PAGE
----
ADAS leans more on the image data, ingesting and processing snapshots of the environment to detect objects, road signs, pedestrians, lanes and potential collisions. Conventionally, computer vision in AV uses Gaussian Blurs and Canny filters to extract the edges from an image (see below example). With the edges clearly outlined, the computer can differentiate the boundaries of a three dimensional object from a two dimensional input and the data noise that may arise from textures in the environment are omitted. From these boundaries, the computer vision can fit line segments around the edges and better classify the object. Lastly, the line segments are analyze and algorithms such as support vector machines (SVM), histograms of oriented gradients (HOG) and principal component analysis (PCA), K-Nearest Neighbors (KNN), and Bayes decision rule are utilized to recognize patterns in the fitted boundaries.

Original Grayscale Image to Omit Color Channels 

Canny Filtered Image

(Original Image and Canny image courtesy of jeffirion’s github, Udacity Self-Driving Car Nanodegree — Project 1 )

Additionally, the high speed demands of traffic may skew the data obtained from the sensors so it’s important that in the case of low quality images, the ML can still detect and locate objects. AVs make efficient use of clustering algorithms to recover from spotty data. Much like ADAS, these clustering algorithms work to classify the objects in the AV’s environment. Given the inconsistencies in the data, algorithms such as K-Means and Multi-class Neural Networks employ centroid-based and hierarchical learning methods to uncover obscure structures. As previously mentioned, classification is one of the most crucial steps in autonomizing driving and these algorithms act as a redundancy supporting the computer vision.

Moreover, the ML needs to make decisions. With the predictions from the aforementioned algorithms, the ML needs to decide when to turn and how much to turn and when to accelerate and decelerate. These algorithms are crucial to piloting the AV and by surveying the confidence levels of the previous predictions, the AV is able to supply a directional confidence in the environment and survey the relationships between predictions. Using Gradient Boosting (GDM) and AdaBoosting, the AV is able to combine all the decision making models to make predictions with a low error rate. Generally, boosting algorithms combine multiple lower accuracy models together to create a singular strong learning rule. In every weak model generation step, the boosting algorithms ranks each model and identifies false predictions. With each epoch, the singular model is updated and over time the model becomes more precise.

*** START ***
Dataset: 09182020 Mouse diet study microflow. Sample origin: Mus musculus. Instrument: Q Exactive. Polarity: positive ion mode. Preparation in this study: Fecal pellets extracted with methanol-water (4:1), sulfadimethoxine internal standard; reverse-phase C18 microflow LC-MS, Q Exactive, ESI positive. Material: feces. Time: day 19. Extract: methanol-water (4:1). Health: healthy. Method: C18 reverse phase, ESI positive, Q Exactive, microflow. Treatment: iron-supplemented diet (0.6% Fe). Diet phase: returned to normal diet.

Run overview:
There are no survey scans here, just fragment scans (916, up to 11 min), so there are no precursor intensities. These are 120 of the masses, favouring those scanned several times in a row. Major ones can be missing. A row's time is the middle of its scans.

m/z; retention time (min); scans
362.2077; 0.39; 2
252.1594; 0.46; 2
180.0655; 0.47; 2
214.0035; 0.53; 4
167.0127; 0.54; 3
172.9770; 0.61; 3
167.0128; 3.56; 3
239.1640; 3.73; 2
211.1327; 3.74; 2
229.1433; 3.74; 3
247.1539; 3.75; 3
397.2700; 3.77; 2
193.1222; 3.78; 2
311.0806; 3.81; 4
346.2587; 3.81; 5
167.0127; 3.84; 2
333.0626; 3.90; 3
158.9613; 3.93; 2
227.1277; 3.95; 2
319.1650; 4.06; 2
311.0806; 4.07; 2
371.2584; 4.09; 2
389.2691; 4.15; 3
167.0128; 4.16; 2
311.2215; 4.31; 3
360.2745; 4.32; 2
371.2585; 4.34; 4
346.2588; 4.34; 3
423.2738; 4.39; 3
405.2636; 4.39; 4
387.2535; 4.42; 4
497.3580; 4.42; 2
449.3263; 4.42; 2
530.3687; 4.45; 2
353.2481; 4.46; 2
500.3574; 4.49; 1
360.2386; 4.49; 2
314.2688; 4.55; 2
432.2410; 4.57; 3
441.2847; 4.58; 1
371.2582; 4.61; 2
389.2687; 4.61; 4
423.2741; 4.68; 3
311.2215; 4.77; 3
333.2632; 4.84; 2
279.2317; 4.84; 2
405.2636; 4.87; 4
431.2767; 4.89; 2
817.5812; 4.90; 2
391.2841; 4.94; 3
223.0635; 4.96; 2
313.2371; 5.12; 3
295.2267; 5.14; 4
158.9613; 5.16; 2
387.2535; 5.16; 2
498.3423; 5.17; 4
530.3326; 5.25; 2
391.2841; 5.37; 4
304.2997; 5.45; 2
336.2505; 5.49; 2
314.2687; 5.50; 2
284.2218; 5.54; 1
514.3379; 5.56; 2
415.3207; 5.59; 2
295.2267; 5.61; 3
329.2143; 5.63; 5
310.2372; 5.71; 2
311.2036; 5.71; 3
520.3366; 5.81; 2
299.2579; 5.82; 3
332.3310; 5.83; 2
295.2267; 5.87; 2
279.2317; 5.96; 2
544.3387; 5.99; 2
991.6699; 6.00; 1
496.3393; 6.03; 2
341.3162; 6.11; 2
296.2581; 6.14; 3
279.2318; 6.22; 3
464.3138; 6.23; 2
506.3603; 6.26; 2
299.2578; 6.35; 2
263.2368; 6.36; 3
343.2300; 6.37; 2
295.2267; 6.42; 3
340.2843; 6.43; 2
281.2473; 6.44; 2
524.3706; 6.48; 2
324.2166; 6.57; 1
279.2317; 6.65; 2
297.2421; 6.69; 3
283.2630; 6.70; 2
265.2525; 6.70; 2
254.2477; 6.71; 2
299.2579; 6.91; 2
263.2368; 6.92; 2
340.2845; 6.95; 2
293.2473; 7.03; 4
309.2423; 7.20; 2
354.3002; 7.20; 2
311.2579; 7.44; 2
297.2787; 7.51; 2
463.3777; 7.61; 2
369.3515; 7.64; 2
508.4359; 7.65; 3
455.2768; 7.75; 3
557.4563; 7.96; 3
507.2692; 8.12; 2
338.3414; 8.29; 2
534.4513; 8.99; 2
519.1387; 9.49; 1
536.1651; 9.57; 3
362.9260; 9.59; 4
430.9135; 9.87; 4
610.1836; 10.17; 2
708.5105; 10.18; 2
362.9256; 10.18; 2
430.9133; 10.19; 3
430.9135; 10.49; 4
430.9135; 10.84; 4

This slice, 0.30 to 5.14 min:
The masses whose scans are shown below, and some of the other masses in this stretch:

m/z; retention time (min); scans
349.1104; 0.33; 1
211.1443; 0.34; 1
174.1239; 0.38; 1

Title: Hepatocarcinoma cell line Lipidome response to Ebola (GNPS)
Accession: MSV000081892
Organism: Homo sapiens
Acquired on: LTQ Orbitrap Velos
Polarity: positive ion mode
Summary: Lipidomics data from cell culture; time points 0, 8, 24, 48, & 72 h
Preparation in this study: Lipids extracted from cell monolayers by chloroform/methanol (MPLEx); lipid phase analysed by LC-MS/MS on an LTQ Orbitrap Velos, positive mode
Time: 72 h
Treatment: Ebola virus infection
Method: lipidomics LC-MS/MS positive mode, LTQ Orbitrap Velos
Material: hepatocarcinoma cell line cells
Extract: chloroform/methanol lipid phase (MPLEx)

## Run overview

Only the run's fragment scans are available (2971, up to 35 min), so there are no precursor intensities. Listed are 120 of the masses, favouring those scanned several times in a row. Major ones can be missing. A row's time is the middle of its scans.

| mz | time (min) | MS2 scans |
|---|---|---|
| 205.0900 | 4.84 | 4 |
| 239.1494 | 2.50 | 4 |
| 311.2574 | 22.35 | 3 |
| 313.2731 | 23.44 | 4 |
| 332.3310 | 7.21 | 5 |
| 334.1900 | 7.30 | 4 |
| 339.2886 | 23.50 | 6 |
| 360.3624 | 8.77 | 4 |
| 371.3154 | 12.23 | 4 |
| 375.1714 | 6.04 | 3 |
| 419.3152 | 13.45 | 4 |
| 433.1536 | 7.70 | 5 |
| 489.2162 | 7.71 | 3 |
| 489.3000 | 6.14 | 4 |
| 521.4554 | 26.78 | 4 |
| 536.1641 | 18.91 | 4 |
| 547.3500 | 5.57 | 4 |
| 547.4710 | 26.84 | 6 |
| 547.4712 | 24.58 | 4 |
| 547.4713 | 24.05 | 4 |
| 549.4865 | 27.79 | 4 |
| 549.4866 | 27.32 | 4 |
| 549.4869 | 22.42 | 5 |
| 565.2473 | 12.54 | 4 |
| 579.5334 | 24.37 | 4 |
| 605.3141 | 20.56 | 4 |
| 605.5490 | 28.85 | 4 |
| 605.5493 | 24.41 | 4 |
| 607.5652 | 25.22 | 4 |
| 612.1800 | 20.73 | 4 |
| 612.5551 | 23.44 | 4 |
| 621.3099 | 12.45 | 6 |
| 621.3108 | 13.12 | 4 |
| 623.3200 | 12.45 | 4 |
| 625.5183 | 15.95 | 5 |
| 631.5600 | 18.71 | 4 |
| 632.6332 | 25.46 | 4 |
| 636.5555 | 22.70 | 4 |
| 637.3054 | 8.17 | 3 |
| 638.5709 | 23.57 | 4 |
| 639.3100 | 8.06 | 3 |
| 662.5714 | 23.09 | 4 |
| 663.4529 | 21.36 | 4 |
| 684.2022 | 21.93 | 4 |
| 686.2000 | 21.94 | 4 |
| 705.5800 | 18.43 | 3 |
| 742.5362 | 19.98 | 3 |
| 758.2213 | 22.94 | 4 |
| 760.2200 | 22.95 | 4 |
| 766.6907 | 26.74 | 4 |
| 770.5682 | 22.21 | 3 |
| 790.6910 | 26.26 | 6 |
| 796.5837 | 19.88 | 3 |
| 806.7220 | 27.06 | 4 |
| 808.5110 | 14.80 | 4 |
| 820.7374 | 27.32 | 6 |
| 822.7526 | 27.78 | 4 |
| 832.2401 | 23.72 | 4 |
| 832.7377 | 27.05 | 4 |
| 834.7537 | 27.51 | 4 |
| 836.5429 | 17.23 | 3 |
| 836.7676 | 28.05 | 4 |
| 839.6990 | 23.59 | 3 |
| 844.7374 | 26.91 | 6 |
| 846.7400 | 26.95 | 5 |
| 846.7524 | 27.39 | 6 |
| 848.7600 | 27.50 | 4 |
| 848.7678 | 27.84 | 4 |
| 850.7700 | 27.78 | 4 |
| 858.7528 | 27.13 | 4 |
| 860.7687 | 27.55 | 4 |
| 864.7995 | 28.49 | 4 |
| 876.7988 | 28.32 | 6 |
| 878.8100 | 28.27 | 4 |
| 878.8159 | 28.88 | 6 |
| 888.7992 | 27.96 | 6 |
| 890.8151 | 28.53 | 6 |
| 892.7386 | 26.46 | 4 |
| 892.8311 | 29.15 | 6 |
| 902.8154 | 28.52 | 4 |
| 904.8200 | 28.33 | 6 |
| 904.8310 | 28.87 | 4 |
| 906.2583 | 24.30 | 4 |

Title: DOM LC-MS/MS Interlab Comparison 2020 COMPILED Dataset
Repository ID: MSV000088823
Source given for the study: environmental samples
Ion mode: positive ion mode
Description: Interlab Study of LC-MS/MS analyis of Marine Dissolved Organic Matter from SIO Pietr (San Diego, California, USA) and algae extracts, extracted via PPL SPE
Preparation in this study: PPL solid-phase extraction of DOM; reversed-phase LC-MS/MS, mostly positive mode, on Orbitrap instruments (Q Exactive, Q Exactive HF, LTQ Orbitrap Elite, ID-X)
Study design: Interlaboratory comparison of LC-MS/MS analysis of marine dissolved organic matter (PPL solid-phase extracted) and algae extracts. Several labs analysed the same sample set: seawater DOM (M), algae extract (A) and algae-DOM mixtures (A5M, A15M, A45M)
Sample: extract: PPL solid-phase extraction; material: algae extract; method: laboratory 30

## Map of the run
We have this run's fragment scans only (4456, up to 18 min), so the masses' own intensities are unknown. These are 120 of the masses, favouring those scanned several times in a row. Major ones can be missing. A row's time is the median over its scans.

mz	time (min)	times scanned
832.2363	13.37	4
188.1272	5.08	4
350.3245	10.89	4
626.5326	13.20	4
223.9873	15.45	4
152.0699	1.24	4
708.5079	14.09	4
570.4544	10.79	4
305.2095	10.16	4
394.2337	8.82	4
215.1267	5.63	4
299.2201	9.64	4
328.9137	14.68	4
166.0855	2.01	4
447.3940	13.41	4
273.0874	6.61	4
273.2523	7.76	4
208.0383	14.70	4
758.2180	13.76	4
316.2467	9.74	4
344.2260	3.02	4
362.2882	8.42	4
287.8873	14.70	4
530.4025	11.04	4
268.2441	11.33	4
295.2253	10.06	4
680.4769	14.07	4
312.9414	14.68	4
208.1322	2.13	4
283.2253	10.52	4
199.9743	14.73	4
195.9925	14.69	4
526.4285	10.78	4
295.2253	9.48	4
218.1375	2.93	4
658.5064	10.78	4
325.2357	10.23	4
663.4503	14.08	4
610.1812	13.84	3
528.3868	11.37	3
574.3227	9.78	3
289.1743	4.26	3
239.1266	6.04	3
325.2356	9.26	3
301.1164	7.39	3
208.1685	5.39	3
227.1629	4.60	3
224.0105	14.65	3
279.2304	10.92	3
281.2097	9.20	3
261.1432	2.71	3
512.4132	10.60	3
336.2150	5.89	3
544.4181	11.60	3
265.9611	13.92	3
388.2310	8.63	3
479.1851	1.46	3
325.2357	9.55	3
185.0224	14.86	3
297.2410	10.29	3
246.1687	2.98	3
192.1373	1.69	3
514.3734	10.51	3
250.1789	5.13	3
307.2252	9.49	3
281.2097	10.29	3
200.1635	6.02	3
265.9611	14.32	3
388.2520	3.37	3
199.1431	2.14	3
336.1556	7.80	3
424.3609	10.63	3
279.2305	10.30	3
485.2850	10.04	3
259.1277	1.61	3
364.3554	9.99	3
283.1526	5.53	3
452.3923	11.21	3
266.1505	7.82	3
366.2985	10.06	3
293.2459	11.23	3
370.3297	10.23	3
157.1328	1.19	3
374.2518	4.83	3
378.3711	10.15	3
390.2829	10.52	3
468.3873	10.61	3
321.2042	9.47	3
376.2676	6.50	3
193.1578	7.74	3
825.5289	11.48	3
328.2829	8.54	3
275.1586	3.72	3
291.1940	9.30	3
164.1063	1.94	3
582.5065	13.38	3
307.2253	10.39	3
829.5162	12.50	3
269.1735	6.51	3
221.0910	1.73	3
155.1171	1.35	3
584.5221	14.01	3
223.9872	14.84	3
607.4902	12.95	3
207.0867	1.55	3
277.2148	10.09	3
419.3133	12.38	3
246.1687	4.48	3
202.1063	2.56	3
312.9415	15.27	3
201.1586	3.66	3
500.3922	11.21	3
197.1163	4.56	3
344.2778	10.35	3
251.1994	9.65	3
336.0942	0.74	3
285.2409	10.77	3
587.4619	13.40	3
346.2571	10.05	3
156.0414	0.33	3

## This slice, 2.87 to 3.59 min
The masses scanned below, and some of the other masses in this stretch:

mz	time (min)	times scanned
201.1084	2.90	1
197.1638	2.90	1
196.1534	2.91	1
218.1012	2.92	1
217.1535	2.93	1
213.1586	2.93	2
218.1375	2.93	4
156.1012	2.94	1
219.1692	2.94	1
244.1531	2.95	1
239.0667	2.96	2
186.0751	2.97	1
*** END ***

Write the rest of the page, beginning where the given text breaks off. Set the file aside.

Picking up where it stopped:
( Boosting Visualization image courtesy of Edureka’s article, A Comprehensive Guide To Boosting Machine Learning Algorithms)

Jaguar Land Rover predicts that Level 5 AV applications will implement roughly one billion lines of code and as ML algorithms continuously improve, AVs will become more of a reality. While most AV applications are still in their developmental stages, the generational reliance on AI and ML will drive these applications. 

As sensors progress to better feed the on-board systems and supply the actuating algorithms, the quality and quantity of the data generated will only increase. However, with a single AV generating Terabytes of data every hour, companies are faced with the challenge of collecting and storing all the data from every single AV. Creating a fleet of connected AVs vastly scales the amount of data to be managed, and with AVs coming market penetration, the expected quantity of data is intimidating. But, by consolidating all AV data into a singular domain, companies can extend the range of their road analysis and diversify performance in all conditions. 

At a larger scale, AV applications require a robust middleware capable of effectively handling immense storage and processing demands with fast throughput. With the ability to handle millions of pub/sub topics with zero message loss and high throughput, Pandio can efficiently create an architecture capable of achieving the ML demands of any AV application. Additionally, by separating storage and compute domains, Pandio can accelerate the rate at which data is turned into informative metrics. To learn more about Pandio as an AI data management solution, please check out our product page!

In the final installment of this article, we will survey conventional data management architectures and the need for distributed messaging platforms in the AV space as a solution to creating a fleet of connected vehicles.